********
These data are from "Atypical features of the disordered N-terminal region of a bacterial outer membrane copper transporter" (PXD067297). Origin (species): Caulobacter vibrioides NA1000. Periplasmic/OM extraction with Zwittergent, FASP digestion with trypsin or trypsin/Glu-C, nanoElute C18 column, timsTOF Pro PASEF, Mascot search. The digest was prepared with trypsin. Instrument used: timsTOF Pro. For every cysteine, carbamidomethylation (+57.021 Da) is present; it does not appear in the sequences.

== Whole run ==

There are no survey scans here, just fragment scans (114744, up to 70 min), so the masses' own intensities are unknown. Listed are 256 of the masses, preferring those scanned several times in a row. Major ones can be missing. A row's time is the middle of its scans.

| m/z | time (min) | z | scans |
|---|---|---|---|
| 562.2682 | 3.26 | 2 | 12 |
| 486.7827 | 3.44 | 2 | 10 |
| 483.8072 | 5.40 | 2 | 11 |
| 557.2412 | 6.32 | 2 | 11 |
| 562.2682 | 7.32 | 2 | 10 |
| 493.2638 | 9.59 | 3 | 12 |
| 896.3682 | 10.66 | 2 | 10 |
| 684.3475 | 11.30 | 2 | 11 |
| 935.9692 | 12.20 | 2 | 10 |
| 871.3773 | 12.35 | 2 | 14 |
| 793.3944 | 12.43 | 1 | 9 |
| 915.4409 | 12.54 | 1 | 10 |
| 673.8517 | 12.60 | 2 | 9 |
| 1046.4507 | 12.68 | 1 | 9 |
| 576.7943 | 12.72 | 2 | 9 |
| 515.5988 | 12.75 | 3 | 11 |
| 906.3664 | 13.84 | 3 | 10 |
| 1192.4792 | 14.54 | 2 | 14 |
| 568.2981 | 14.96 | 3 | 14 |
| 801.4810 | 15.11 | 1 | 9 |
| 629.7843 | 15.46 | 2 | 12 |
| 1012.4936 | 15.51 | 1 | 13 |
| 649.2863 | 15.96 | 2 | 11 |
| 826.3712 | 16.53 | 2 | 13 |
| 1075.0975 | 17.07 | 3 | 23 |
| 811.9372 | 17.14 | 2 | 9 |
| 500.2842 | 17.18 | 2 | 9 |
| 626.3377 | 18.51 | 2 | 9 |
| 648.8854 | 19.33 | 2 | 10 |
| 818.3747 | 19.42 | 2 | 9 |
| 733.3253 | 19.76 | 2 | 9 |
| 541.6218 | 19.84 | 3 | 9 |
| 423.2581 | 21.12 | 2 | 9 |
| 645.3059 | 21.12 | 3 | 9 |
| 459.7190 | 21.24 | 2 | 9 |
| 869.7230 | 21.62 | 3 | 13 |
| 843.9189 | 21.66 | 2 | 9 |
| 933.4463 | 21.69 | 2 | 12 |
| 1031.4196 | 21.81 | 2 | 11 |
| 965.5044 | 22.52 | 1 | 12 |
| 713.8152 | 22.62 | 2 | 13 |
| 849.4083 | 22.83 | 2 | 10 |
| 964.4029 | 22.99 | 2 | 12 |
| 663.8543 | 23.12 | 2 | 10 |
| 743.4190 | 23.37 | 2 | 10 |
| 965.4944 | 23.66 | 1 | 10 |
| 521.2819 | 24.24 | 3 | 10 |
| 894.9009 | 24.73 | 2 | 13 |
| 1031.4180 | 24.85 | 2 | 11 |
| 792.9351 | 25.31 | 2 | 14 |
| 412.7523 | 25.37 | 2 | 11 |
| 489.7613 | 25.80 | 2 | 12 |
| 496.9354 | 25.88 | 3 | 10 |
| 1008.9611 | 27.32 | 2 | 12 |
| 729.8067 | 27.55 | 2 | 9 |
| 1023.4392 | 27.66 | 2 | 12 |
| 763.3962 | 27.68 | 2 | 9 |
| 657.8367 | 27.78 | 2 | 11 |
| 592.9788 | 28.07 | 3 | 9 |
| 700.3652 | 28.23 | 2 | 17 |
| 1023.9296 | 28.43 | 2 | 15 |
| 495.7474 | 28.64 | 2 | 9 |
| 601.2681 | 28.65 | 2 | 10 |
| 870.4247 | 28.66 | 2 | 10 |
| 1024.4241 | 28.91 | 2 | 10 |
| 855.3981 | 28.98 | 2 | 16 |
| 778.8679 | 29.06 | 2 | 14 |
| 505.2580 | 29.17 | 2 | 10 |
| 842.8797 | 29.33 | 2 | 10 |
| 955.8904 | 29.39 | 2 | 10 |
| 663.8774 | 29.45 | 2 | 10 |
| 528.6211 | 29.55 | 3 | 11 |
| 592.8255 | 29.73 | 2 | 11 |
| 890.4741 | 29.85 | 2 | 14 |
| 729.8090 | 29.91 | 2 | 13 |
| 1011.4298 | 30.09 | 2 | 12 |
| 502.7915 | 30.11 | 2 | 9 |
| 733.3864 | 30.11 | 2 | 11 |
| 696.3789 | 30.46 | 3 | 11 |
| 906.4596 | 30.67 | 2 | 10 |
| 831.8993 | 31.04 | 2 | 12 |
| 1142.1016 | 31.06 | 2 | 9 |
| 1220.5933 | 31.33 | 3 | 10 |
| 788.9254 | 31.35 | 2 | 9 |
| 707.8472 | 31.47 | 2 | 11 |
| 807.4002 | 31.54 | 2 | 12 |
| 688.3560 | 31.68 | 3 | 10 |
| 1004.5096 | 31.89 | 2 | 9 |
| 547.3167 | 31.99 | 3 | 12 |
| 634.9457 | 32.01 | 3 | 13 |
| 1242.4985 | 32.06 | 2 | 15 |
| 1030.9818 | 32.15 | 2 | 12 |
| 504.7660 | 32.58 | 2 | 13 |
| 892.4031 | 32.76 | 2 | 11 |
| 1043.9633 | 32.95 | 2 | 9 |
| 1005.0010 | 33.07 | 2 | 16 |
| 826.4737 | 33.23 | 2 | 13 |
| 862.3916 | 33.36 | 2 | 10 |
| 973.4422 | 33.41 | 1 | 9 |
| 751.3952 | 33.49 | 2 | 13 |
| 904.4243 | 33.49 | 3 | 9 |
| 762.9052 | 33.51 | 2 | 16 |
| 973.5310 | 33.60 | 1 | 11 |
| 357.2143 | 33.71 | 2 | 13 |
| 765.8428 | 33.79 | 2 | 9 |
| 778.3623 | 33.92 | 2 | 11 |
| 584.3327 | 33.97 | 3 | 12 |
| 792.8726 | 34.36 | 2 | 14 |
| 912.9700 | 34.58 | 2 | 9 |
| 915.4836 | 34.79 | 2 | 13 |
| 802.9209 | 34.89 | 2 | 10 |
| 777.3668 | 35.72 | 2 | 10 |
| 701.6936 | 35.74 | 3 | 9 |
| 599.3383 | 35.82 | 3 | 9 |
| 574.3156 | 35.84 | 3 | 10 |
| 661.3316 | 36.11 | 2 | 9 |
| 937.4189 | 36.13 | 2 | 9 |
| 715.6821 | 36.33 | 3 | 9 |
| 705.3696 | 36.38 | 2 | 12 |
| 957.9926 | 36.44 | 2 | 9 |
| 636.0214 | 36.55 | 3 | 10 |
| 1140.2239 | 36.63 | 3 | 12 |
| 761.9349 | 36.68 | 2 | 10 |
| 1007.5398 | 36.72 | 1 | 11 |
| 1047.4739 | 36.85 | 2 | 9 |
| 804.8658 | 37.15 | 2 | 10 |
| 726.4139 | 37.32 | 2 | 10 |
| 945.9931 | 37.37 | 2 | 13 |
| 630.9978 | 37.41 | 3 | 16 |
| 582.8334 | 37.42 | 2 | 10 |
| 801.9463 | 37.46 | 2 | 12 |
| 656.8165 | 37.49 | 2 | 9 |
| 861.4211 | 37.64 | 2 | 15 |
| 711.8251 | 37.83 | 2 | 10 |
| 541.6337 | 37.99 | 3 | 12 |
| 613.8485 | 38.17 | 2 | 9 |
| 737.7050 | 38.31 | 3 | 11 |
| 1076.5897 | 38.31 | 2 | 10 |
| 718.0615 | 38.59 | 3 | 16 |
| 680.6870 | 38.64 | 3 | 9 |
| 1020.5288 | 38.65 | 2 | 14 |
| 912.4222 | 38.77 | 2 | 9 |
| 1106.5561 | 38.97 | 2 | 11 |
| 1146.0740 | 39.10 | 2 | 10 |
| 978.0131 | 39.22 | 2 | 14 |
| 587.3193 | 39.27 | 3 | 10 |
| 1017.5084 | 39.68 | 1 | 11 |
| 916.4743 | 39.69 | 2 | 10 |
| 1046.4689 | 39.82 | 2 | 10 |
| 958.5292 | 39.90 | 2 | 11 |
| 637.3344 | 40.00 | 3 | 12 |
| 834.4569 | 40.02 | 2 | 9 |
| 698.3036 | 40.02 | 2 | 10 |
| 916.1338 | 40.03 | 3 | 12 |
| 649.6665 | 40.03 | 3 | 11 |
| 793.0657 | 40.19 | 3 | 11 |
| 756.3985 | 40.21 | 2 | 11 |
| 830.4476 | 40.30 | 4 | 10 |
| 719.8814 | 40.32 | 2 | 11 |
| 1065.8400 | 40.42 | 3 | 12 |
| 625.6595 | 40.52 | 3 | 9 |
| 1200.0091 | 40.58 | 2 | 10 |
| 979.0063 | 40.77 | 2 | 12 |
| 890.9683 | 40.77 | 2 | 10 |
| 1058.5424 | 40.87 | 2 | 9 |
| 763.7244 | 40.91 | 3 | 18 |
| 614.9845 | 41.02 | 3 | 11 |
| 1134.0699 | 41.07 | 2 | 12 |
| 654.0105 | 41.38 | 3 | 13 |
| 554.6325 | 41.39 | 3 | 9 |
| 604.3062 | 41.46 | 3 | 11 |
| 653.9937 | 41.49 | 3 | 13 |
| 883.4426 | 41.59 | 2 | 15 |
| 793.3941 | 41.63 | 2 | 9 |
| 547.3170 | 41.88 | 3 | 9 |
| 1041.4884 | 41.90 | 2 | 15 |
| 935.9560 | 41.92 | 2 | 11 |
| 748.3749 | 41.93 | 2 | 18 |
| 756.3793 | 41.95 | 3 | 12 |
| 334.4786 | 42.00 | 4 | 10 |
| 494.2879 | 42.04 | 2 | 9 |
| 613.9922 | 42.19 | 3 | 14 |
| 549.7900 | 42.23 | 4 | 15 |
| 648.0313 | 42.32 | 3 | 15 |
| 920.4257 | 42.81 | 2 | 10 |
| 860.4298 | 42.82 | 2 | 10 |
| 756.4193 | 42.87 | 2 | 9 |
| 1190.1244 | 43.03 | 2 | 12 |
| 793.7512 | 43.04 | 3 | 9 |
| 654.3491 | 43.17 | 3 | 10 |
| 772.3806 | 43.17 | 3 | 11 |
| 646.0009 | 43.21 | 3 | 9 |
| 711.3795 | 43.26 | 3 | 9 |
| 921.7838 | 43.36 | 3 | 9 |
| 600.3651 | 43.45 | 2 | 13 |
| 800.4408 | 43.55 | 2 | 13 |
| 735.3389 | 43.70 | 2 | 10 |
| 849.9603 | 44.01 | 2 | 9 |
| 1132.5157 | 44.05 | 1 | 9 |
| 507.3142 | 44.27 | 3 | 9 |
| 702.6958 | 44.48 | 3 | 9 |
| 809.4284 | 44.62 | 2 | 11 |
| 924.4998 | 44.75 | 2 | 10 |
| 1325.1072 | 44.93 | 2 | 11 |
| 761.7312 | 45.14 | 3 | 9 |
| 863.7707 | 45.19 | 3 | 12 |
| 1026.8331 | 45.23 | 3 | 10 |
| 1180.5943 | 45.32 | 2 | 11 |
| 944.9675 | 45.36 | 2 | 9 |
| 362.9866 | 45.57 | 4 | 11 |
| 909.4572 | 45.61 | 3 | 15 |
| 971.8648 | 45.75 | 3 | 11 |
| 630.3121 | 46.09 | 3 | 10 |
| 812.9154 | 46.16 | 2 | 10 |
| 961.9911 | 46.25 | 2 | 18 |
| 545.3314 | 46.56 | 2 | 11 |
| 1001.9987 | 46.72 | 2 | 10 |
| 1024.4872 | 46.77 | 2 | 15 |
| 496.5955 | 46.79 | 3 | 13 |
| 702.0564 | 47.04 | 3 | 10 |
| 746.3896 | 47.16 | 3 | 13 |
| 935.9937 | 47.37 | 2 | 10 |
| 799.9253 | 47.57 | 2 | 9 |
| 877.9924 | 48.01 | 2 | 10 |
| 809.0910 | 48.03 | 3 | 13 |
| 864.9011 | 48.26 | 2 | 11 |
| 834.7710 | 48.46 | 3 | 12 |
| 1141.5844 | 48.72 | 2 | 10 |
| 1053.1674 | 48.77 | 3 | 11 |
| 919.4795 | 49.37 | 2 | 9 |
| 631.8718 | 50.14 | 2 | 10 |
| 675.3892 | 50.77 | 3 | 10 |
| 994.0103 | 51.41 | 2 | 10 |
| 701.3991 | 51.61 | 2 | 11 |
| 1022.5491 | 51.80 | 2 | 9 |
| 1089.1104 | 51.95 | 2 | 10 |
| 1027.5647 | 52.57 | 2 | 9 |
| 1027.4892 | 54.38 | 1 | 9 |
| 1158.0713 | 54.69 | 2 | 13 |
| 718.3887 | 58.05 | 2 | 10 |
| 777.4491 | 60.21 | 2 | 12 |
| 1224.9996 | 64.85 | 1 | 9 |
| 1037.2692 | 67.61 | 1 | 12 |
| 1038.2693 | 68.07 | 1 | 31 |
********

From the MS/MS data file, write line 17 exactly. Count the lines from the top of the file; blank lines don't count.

| 915.4409 | 12.54 | 1 | 10 |